Monte San Giorgio (World Heritage)

Monte San Giorgio, located on Lake Lugano on the Swiss-Italian border, harbors countless fossils from the Triassic. The World Heritage has included the Swiss part of the mountain since 2003, and the Italian section was added in 2010.

Monte San Giorgio: facts

Official title: Monte San Giorgio
Natural monument: 1096 m high, pyramidal, heavily forested mountain; Home to numerous rare plants; Shale layers from the Triassic (245 to 230 million years ago) enclosed in the dolomite rock with over 10,000 fossils, including extremely rare species of marine dinosaurs and fish; Mining of marble; 2010 expanded to include the Italian part of the mountain
Continent: Europe
Country: Switzerland
Location: Between the southern foothills of Lake Lugano in Ticino
Appointment: 2003, extension 2010
Meaning: Exceptional site of well-preserved fossils; richest fossil site from the Triassic period

Living legacy of prehistoric times

Monte San Giorgio lies between the southern arms of Lake Lugano. According to softwareleverage, the pyramid-shaped mountain is 1096 meters high, a dwarf among the mighty peaks of Switzerland. But it is impressive for another reason: it contains a large variety of fossils that cannot be found anywhere else in Switzerland. The Italian part has also been a World Heritage Site since 2010.

Thousands of petrified fossils from the Middle Triassic have been preserved in the layers of the mountain. They show us which creatures were at home in the sea and on the land back then, and thus give unique insights into a time long before the dawn of mankind. The World Heritage area covers a total of 849 hectares and extends over the municipalities of Meride, Riva San Vitale and Brusino Arsizio. 230 to 240 million years ago there was a sea basin on Monte San Giorgio that was around 100 meters deep and had developed in the subtropical climate prevailing at the time. In this way, petrified fossils of fish and marine reptiles, which were discovered in the various layers of Monte San Giorgio, were preserved there. But fossils of invertebrates, insects and terrestrial reptiles have also been found. Overall, the fossils lie in five superimposed rock layers, so that the development history of marine animals can also be studied on them. Some of these prehistoric testimonies can be admired in the Fossil Museum in Meride, and many of the interesting finds are also on display in the paleontological museums of Zurich, Lugano and Milan.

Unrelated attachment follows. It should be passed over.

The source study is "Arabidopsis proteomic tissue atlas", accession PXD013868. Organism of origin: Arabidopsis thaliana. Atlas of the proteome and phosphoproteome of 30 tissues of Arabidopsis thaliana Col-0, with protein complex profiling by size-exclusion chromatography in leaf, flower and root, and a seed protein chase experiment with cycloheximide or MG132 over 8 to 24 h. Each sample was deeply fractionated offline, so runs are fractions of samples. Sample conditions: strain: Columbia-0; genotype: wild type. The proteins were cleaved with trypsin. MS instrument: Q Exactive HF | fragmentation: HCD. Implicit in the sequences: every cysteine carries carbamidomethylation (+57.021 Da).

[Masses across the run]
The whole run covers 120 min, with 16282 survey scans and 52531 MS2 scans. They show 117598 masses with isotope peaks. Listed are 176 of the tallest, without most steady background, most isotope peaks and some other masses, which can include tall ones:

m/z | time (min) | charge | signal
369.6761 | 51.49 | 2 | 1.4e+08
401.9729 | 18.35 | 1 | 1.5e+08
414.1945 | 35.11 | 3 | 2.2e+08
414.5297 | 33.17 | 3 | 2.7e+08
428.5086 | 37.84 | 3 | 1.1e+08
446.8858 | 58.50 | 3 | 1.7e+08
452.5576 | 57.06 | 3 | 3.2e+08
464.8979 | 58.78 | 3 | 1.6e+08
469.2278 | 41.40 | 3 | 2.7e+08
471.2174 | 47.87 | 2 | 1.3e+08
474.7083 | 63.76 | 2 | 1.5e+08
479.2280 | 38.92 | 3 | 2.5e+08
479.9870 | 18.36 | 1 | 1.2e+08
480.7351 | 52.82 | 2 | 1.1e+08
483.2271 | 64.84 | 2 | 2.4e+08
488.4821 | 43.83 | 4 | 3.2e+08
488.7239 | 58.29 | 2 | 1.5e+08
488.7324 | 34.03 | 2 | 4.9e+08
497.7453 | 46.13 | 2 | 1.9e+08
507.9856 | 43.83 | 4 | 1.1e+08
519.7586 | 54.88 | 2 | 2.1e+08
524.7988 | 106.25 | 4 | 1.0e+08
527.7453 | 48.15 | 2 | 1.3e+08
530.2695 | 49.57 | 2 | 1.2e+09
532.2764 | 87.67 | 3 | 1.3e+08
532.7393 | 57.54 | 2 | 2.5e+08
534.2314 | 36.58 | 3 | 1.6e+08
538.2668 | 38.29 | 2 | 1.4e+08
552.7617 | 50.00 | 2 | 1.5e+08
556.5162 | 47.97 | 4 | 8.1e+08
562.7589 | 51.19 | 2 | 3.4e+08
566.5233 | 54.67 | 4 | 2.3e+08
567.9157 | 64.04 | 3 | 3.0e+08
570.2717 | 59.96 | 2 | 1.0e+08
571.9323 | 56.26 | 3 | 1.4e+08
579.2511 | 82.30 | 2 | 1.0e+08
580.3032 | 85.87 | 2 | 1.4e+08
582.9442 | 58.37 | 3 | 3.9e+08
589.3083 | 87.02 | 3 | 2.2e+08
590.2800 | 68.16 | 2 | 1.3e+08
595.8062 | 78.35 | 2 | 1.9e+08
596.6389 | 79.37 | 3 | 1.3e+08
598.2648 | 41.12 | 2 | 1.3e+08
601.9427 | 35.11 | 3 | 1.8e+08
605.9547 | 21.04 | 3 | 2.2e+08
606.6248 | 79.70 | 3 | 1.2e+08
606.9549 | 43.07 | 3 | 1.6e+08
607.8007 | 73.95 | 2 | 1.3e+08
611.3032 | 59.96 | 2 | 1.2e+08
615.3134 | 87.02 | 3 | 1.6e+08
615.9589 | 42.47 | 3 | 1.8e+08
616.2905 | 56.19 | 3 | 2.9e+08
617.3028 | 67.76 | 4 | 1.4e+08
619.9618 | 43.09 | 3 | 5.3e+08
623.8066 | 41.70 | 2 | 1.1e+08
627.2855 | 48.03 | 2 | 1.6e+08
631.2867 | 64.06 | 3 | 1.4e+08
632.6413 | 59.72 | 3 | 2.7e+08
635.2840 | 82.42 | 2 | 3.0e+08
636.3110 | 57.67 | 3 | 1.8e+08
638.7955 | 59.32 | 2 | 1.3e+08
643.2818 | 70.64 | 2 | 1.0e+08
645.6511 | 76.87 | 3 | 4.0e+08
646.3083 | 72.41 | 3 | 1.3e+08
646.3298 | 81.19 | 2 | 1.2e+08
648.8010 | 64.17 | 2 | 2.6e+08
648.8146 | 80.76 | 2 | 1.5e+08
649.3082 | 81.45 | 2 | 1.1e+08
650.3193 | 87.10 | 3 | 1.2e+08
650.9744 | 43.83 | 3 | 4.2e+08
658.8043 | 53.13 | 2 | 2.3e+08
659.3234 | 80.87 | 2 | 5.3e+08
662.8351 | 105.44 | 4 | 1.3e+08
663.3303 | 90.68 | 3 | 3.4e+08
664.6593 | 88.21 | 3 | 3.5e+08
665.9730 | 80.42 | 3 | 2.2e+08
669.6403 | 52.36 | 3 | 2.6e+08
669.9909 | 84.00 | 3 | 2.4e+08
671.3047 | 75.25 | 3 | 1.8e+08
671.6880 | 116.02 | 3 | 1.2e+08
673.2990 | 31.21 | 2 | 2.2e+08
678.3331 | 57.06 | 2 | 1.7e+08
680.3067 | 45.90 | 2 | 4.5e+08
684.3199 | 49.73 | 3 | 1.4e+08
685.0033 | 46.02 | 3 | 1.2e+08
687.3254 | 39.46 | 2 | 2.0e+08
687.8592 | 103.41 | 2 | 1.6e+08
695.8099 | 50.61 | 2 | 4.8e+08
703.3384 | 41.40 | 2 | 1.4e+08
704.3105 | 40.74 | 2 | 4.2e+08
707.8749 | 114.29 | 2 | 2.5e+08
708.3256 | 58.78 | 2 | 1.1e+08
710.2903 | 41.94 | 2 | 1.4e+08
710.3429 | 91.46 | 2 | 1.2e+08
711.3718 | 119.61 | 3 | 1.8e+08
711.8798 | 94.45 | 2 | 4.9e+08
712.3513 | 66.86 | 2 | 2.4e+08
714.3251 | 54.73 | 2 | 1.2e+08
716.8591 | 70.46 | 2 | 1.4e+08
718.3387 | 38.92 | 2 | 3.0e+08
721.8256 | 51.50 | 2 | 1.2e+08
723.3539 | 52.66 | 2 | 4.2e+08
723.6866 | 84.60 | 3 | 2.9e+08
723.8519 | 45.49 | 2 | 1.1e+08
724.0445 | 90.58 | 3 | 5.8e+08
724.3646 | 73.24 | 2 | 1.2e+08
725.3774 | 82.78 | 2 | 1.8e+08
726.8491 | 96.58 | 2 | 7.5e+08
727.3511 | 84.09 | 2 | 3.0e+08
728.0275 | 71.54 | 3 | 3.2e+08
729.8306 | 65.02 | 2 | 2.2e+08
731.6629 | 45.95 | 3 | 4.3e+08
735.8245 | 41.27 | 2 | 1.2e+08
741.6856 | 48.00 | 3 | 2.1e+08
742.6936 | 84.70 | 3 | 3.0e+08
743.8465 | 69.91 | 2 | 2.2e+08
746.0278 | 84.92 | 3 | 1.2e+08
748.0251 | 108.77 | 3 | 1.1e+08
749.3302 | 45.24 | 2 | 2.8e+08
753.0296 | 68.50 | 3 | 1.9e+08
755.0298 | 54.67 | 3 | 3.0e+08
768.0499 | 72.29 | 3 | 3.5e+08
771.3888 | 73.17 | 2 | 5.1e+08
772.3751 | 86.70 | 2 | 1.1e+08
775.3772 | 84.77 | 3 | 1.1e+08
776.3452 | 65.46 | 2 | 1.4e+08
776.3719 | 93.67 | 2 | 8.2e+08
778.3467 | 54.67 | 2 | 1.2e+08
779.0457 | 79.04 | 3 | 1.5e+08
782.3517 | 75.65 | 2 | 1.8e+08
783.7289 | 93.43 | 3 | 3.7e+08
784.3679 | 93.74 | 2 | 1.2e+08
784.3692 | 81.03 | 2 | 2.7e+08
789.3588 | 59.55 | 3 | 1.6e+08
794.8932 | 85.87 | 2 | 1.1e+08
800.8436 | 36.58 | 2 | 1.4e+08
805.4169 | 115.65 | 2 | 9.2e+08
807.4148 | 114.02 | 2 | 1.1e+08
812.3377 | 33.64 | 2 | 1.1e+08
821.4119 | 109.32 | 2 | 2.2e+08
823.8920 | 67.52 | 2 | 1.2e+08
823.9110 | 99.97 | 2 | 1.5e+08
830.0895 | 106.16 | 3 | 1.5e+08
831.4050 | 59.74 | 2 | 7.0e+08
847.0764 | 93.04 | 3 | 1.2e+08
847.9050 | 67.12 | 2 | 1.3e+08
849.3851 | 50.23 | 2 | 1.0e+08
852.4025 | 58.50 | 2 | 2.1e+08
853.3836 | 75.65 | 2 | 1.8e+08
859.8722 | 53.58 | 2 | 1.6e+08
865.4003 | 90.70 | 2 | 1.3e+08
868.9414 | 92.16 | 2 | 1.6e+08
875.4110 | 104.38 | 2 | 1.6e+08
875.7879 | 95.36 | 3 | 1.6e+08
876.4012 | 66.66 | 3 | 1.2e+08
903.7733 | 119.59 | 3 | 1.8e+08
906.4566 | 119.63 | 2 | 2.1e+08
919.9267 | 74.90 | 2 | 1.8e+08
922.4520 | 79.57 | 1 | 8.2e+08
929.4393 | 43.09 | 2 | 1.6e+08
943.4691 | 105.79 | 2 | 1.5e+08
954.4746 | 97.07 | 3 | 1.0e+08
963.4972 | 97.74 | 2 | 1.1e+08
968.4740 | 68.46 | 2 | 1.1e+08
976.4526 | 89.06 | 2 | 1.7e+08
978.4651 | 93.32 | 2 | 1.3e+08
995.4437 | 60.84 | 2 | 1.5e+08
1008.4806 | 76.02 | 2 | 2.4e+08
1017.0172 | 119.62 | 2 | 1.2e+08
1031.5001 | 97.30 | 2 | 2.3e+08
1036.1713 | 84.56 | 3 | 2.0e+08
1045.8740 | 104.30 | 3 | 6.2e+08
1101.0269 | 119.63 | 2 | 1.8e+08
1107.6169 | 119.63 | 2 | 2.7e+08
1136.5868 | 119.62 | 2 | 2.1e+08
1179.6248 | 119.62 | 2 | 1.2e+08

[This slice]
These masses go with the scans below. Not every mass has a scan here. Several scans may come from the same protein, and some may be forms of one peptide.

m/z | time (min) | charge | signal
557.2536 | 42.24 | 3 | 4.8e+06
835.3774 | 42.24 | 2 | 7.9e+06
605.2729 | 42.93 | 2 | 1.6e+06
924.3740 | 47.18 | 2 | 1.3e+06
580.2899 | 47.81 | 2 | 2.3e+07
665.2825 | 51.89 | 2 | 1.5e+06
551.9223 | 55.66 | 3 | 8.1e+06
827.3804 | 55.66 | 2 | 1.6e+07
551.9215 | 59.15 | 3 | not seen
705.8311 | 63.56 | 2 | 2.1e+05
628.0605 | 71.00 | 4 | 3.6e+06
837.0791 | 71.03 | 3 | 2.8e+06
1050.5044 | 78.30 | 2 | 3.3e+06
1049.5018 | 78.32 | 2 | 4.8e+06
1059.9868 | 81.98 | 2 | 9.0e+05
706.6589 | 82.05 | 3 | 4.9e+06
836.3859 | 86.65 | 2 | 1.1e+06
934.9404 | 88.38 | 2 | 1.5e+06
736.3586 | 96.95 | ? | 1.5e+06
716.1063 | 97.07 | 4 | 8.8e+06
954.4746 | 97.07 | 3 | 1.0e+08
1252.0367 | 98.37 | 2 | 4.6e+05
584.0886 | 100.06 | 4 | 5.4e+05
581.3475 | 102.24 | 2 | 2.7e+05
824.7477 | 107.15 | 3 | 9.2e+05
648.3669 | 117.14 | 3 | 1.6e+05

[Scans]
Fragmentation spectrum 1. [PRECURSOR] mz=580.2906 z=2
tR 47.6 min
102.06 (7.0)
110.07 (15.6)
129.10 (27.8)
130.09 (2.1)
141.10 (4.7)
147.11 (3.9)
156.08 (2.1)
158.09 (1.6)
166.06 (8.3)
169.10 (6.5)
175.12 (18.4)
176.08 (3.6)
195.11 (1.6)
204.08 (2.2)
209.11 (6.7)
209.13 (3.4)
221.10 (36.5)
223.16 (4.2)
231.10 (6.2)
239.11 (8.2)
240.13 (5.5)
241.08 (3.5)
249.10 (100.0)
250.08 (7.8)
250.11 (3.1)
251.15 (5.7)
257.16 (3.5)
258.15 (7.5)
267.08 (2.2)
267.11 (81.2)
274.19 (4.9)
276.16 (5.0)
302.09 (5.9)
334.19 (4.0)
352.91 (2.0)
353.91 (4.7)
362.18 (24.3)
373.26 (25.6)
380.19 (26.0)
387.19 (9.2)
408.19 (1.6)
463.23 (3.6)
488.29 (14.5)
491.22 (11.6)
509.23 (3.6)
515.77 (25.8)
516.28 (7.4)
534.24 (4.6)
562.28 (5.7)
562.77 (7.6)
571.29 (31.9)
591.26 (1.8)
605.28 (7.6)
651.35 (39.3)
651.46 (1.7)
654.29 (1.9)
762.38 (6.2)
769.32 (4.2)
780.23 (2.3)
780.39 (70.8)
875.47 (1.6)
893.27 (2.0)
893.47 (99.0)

From the middle of the 19th century, thousands of fossils, mainly of marine dinosaurs and fish, were discovered on Monte San Giorgio. These included many rare or even unique species. Among other things, the Mixosaurus, the Ceresiosaurus and the Ticinosuchus were found, a predecessor of the crocodiles. Fossilized skeletons of fish and insects have also been excavated there. The fossils are in an exceptional condition: many of them are complete and well preserved and clearly show us what these primeval creatures looked like. The fact that the finds are so well preserved can be attributed to calm deposition conditions and low-oxygen conditions. A total of 10,000 specimens were discovered on Monte San Giorgio, including 80 species of fish, 30 species of reptiles, around 100 species of invertebrates and numerous microfossils that can only be seen with a light microscope. And the search for fossils is still going on.

After death, the body of a person or animal decays and disintegrates. However, special circumstances can now cause this process to be stopped and a body – or at least individual components – to be preserved. In the ideal case, an organism is embedded in a substrate immediately after death, which protects it from the supply of air. Such substrates can be, for example, mud, clay, sand, morass or ice. The lack of air supply prevents the body from decomposing. Now the earth’s crust must no longer change so that the fossil is not destroyed. In the exceptionally well-preserved fossils, such as those found on Monte San Giorgio, mainly hard parts such as bones, teeth, shells or armor parts, wood or seeds in the case of plants, have been preserved.

Not only in prehistoric times was there lively life on Monte San Giorgio, even today many rare creatures are at home on this mountain in Ticino. More than 550 different types of fungus are at home there, and three types of spiders have been discovered and scientifically described for the first time. Numerous rare plant species have also settled in this mountain region.

At about 600 meters above sea level, on the road to Serpiano, at the first group of houses after Meride, a hiking trail and nature trail begins, which aims to bring visitors closer to the flora and fauna as well as the special geological formations of Monte San Giorgio. In total, you have to have around four hours to walk this instructive, seven-kilometer trail. On the way, eleven explanatory boards provide information about the special features of the mountain region.

Lake Lugano is a branched alpine lake that belongs partly to Switzerland and partly to Italy. It covers an area of ​​49 km² and reaches a depth of up to 288 meters. There are numerous popular health resorts and seaside resorts on its banks, including Lugano and Melide. In the latter, a dam leads over the lake, on which the St. Gotthard Railway and the motorway cross the water. Other panoramic mountains over the lake include Monte Brè (925 m) and Monte Generoso (1701 m). Conversely, the surrounding mountain peaks are particularly impressive on a tour of the lake.

Monte San Giorgio (World Heritage)